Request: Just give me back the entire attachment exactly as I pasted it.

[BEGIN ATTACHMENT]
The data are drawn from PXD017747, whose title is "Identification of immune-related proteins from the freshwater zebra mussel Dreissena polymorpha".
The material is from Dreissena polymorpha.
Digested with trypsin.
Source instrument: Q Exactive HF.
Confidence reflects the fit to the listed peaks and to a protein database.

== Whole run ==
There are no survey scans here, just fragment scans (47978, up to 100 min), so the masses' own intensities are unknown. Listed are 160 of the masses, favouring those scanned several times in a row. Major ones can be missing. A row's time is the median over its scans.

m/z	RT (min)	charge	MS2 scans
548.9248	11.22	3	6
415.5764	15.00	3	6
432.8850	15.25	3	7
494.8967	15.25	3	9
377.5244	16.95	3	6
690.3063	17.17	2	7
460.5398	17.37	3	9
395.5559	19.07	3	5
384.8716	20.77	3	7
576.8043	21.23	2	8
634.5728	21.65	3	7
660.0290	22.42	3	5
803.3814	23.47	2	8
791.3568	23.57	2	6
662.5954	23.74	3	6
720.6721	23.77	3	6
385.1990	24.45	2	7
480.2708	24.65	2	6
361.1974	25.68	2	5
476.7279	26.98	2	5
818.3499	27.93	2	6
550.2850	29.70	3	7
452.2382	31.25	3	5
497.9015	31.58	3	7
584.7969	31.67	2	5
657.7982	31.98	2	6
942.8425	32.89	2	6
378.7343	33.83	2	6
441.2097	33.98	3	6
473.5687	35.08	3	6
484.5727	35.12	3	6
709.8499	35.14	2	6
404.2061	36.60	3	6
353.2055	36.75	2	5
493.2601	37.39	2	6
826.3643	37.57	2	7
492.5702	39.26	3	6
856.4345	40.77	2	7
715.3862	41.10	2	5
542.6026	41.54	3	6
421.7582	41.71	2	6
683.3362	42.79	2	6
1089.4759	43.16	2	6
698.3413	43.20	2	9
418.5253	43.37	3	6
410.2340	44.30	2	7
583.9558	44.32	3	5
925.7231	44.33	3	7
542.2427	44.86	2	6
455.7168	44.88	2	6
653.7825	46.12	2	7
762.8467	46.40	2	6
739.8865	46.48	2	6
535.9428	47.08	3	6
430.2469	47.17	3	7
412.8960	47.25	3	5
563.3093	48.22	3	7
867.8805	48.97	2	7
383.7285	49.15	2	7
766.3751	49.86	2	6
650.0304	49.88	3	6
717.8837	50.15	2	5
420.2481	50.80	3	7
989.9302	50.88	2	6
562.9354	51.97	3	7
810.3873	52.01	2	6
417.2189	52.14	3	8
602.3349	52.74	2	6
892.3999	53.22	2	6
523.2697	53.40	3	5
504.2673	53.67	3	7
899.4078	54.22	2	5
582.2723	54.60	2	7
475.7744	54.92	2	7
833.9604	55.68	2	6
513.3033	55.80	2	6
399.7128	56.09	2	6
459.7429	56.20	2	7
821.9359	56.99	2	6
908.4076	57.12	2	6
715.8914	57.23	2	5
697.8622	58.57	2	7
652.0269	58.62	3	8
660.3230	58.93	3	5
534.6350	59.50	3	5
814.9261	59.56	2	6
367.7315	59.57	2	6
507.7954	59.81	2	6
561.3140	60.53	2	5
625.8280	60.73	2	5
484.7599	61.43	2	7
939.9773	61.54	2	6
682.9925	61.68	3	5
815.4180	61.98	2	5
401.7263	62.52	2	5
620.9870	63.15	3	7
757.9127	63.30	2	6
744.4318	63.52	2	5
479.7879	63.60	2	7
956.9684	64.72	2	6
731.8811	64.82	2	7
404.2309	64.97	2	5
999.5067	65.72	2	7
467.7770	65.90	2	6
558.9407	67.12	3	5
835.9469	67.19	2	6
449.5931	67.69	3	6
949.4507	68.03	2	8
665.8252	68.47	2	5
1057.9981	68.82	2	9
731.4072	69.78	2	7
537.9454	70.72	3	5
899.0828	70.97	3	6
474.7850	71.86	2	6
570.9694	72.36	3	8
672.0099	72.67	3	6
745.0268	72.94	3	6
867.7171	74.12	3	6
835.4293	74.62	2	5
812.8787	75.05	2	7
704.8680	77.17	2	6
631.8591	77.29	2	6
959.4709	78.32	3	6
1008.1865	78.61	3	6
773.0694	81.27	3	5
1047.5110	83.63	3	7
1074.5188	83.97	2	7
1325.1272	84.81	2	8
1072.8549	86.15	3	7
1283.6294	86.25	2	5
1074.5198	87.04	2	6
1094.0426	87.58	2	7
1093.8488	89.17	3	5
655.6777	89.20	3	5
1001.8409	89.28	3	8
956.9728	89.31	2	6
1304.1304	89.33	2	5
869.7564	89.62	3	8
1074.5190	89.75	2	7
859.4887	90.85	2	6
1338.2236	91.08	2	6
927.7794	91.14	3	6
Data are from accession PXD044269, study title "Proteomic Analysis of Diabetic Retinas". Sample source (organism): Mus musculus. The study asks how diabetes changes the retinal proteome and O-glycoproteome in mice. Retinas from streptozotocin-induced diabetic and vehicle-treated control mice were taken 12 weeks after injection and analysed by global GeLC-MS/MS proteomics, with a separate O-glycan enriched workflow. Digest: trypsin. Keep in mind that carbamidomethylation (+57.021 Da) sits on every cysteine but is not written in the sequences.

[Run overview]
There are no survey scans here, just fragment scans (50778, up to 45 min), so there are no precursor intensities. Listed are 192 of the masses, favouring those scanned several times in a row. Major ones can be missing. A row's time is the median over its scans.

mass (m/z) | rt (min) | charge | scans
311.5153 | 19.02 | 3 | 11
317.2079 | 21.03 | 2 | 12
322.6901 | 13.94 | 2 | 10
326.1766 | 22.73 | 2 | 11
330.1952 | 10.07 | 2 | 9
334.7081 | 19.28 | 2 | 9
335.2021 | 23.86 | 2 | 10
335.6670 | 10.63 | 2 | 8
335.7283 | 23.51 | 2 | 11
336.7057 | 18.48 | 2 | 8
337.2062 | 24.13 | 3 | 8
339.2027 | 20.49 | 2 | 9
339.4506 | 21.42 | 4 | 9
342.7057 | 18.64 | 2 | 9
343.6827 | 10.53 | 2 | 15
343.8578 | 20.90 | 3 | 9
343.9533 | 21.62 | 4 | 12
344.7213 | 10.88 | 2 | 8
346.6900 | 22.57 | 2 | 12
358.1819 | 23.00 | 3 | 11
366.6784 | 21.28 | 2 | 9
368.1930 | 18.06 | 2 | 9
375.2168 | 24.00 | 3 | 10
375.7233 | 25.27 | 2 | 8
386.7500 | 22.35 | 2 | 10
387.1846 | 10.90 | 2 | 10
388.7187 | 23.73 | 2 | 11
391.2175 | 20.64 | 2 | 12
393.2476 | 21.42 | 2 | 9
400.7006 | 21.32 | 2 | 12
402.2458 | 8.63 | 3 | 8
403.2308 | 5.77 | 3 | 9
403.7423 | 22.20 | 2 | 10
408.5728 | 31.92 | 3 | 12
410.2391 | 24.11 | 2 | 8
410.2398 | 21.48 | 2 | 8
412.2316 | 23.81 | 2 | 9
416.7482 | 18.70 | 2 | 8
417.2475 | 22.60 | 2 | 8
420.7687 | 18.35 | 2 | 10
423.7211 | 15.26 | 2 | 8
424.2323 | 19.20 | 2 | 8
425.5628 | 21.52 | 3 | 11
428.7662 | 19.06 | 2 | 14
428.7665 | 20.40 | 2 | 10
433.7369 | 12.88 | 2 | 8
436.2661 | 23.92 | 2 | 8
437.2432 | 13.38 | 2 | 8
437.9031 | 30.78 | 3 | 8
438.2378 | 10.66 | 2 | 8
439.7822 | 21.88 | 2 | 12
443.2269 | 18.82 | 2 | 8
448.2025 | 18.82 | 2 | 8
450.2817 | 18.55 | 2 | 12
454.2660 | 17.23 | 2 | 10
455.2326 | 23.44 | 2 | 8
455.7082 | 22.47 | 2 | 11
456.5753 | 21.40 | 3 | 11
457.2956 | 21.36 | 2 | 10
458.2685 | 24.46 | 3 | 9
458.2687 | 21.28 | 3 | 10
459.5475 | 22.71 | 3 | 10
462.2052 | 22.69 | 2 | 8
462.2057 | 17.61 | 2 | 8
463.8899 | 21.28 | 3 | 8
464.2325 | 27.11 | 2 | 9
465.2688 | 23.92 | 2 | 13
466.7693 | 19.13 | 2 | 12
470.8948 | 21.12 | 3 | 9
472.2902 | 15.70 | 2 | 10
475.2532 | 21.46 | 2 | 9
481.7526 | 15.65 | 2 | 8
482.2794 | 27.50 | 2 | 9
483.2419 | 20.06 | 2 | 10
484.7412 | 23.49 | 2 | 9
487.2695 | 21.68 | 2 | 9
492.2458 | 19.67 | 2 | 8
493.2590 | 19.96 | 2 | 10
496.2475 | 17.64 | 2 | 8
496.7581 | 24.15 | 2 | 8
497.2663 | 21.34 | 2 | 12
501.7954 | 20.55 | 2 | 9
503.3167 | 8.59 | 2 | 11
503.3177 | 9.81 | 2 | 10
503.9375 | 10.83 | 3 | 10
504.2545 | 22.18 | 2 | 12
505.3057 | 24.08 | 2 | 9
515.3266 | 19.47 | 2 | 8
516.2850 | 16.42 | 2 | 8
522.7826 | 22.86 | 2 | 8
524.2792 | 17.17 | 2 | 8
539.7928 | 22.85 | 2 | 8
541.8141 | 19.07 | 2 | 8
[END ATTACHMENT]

The data are drawn from PXD017747, whose title is "Identification of immune-related proteins from the freshwater zebra mussel Dreissena polymorpha".
The material is from Dreissena polymorpha.
Digested with trypsin.
Source instrument: Q Exactive HF.
Confidence reflects the fit to the listed peaks and to a protein database.

== Whole run ==
There are no survey scans here, just fragment scans (47978, up to 100 min), so the masses' own intensities are unknown. Listed are 160 of the masses, favouring those scanned several times in a row. Major ones can be missing. A row's time is the median over its scans.

m/z	RT (min)	charge	MS2 scans
548.9248	11.22	3	6
415.5764	15.00	3	6
432.8850	15.25	3	7
494.8967	15.25	3	9
377.5244	16.95	3	6
690.3063	17.17	2	7
460.5398	17.37	3	9
395.5559	19.07	3	5
384.8716	20.77	3	7
576.8043	21.23	2	8
634.5728	21.65	3	7
660.0290	22.42	3	5
803.3814	23.47	2	8
791.3568	23.57	2	6
662.5954	23.74	3	6
720.6721	23.77	3	6
385.1990	24.45	2	7
480.2708	24.65	2	6
361.1974	25.68	2	5
476.7279	26.98	2	5
818.3499	27.93	2	6
550.2850	29.70	3	7
452.2382	31.25	3	5
497.9015	31.58	3	7
584.7969	31.67	2	5
657.7982	31.98	2	6
942.8425	32.89	2	6
378.7343	33.83	2	6
441.2097	33.98	3	6
473.5687	35.08	3	6
484.5727	35.12	3	6
709.8499	35.14	2	6
404.2061	36.60	3	6
353.2055	36.75	2	5
493.2601	37.39	2	6
826.3643	37.57	2	7
492.5702	39.26	3	6
856.4345	40.77	2	7
715.3862	41.10	2	5
542.6026	41.54	3	6
421.7582	41.71	2	6
683.3362	42.79	2	6
1089.4759	43.16	2	6
698.3413	43.20	2	9
418.5253	43.37	3	6
410.2340	44.30	2	7
583.9558	44.32	3	5
925.7231	44.33	3	7
542.2427	44.86	2	6
455.7168	44.88	2	6
653.7825	46.12	2	7
762.8467	46.40	2	6
739.8865	46.48	2	6
535.9428	47.08	3	6
430.2469	47.17	3	7
412.8960	47.25	3	5
563.3093	48.22	3	7
867.8805	48.97	2	7
383.7285	49.15	2	7
766.3751	49.86	2	6
650.0304	49.88	3	6
717.8837	50.15	2	5
420.2481	50.80	3	7
989.9302	50.88	2	6
562.9354	51.97	3	7
810.3873	52.01	2	6
417.2189	52.14	3	8
602.3349	52.74	2	6
892.3999	53.22	2	6
523.2697	53.40	3	5
504.2673	53.67	3	7
899.4078	54.22	2	5
582.2723	54.60	2	7
475.7744	54.92	2	7
833.9604	55.68	2	6
513.3033	55.80	2	6
399.7128	56.09	2	6
459.7429	56.20	2	7
821.9359	56.99	2	6
908.4076	57.12	2	6
715.8914	57.23	2	5
697.8622	58.57	2	7
652.0269	58.62	3	8
660.3230	58.93	3	5
534.6350	59.50	3	5
814.9261	59.56	2	6
367.7315	59.57	2	6
507.7954	59.81	2	6
561.3140	60.53	2	5
625.8280	60.73	2	5
484.7599	61.43	2	7
939.9773	61.54	2	6
682.9925	61.68	3	5
815.4180	61.98	2	5
401.7263	62.52	2	5
620.9870	63.15	3	7
757.9127	63.30	2	6
744.4318	63.52	2	5
479.7879	63.60	2	7
956.9684	64.72	2	6
731.8811	64.82	2	7
404.2309	64.97	2	5
999.5067	65.72	2	7
467.7770	65.90	2	6
558.9407	67.12	3	5
835.9469	67.19	2	6
449.5931	67.69	3	6
949.4507	68.03	2	8
665.8252	68.47	2	5
1057.9981	68.82	2	9
731.4072	69.78	2	7
537.9454	70.72	3	5
899.0828	70.97	3	6
474.7850	71.86	2	6
570.9694	72.36	3	8
672.0099	72.67	3	6
745.0268	72.94	3	6
867.7171	74.12	3	6
835.4293	74.62	2	5
812.8787	75.05	2	7
704.8680	77.17	2	6
631.8591	77.29	2	6
959.4709	78.32	3	6
1008.1865	78.61	3	6
773.0694	81.27	3	5
1047.5110	83.63	3	7
1074.5188	83.97	2	7
1325.1272	84.81	2	8
1072.8549	86.15	3	7
1283.6294	86.25	2	5
1074.5198	87.04	2	6
1094.0426	87.58	2	7
1093.8488	89.17	3	5
655.6777	89.20	3	5
1001.8409	89.28	3	8
956.9728	89.31	2	6
1304.1304	89.33	2	5
869.7564	89.62	3	8
1074.5190	89.75	2	7
859.4887	90.85	2	6
1338.2236	91.08	2	6
927.7794	91.14	3	6
Data are from accession PXD044269, study title "Proteomic Analysis of Diabetic Retinas". Sample source (organism): Mus musculus. The study asks how diabetes changes the retinal proteome and O-glycoproteome in mice. Retinas from streptozotocin-induced diabetic and vehicle-treated control mice were taken 12 weeks after injection and analysed by global GeLC-MS/MS proteomics, with a separate O-glycan enriched workflow. Digest: trypsin. Keep in mind that carbamidomethylation (+57.021 Da) sits on every cysteine but is not written in the sequences.

[Run overview]
There are no survey scans here, just fragment scans (50778, up to 45 min), so there are no precursor intensities. Listed are 192 of the masses, favouring those scanned several times in a row. Major ones can be missing. A row's time is the median over its scans.

mass (m/z) | rt (min) | charge | scans
311.5153 | 19.02 | 3 | 11
317.2079 | 21.03 | 2 | 12
322.6901 | 13.94 | 2 | 10
326.1766 | 22.73 | 2 | 11
330.1952 | 10.07 | 2 | 9
334.7081 | 19.28 | 2 | 9
335.2021 | 23.86 | 2 | 10
335.6670 | 10.63 | 2 | 8
335.7283 | 23.51 | 2 | 11
336.7057 | 18.48 | 2 | 8
337.2062 | 24.13 | 3 | 8
339.2027 | 20.49 | 2 | 9
339.4506 | 21.42 | 4 | 9
342.7057 | 18.64 | 2 | 9
343.6827 | 10.53 | 2 | 15
343.8578 | 20.90 | 3 | 9
343.9533 | 21.62 | 4 | 12
344.7213 | 10.88 | 2 | 8
346.6900 | 22.57 | 2 | 12
358.1819 | 23.00 | 3 | 11
366.6784 | 21.28 | 2 | 9
368.1930 | 18.06 | 2 | 9
375.2168 | 24.00 | 3 | 10
375.7233 | 25.27 | 2 | 8
386.7500 | 22.35 | 2 | 10
387.1846 | 10.90 | 2 | 10
388.7187 | 23.73 | 2 | 11
391.2175 | 20.64 | 2 | 12
393.2476 | 21.42 | 2 | 9
400.7006 | 21.32 | 2 | 12
402.2458 | 8.63 | 3 | 8
403.2308 | 5.77 | 3 | 9
403.7423 | 22.20 | 2 | 10
408.5728 | 31.92 | 3 | 12
410.2391 | 24.11 | 2 | 8
410.2398 | 21.48 | 2 | 8
412.2316 | 23.81 | 2 | 9
416.7482 | 18.70 | 2 | 8
417.2475 | 22.60 | 2 | 8
420.7687 | 18.35 | 2 | 10
423.7211 | 15.26 | 2 | 8
424.2323 | 19.20 | 2 | 8
425.5628 | 21.52 | 3 | 11
428.7662 | 19.06 | 2 | 14
428.7665 | 20.40 | 2 | 10
433.7369 | 12.88 | 2 | 8
436.2661 | 23.92 | 2 | 8
437.2432 | 13.38 | 2 | 8
437.9031 | 30.78 | 3 | 8
438.2378 | 10.66 | 2 | 8
439.7822 | 21.88 | 2 | 12
443.2269 | 18.82 | 2 | 8
448.2025 | 18.82 | 2 | 8
450.2817 | 18.55 | 2 | 12
454.2660 | 17.23 | 2 | 10
455.2326 | 23.44 | 2 | 8
455.7082 | 22.47 | 2 | 11
456.5753 | 21.40 | 3 | 11
457.2956 | 21.36 | 2 | 10
458.2685 | 24.46 | 3 | 9
458.2687 | 21.28 | 3 | 10
459.5475 | 22.71 | 3 | 10
462.2052 | 22.69 | 2 | 8
462.2057 | 17.61 | 2 | 8
463.8899 | 21.28 | 3 | 8
464.2325 | 27.11 | 2 | 9
465.2688 | 23.92 | 2 | 13
466.7693 | 19.13 | 2 | 12
470.8948 | 21.12 | 3 | 9
472.2902 | 15.70 | 2 | 10
475.2532 | 21.46 | 2 | 9
481.7526 | 15.65 | 2 | 8
482.2794 | 27.50 | 2 | 9
483.2419 | 20.06 | 2 | 10
484.7412 | 23.49 | 2 | 9
487.2695 | 21.68 | 2 | 9
492.2458 | 19.67 | 2 | 8
493.2590 | 19.96 | 2 | 10
496.2475 | 17.64 | 2 | 8
496.7581 | 24.15 | 2 | 8
497.2663 | 21.34 | 2 | 12
501.7954 | 20.55 | 2 | 9
503.3167 | 8.59 | 2 | 11
503.3177 | 9.81 | 2 | 10
503.9375 | 10.83 | 3 | 10
504.2545 | 22.18 | 2 | 12
505.3057 | 24.08 | 2 | 9
515.3266 | 19.47 | 2 | 8
516.2850 | 16.42 | 2 | 8
522.7826 | 22.86 | 2 | 8
524.2792 | 17.17 | 2 | 8
539.7928 | 22.85 | 2 | 8
541.8141 | 19.07 | 2 | 8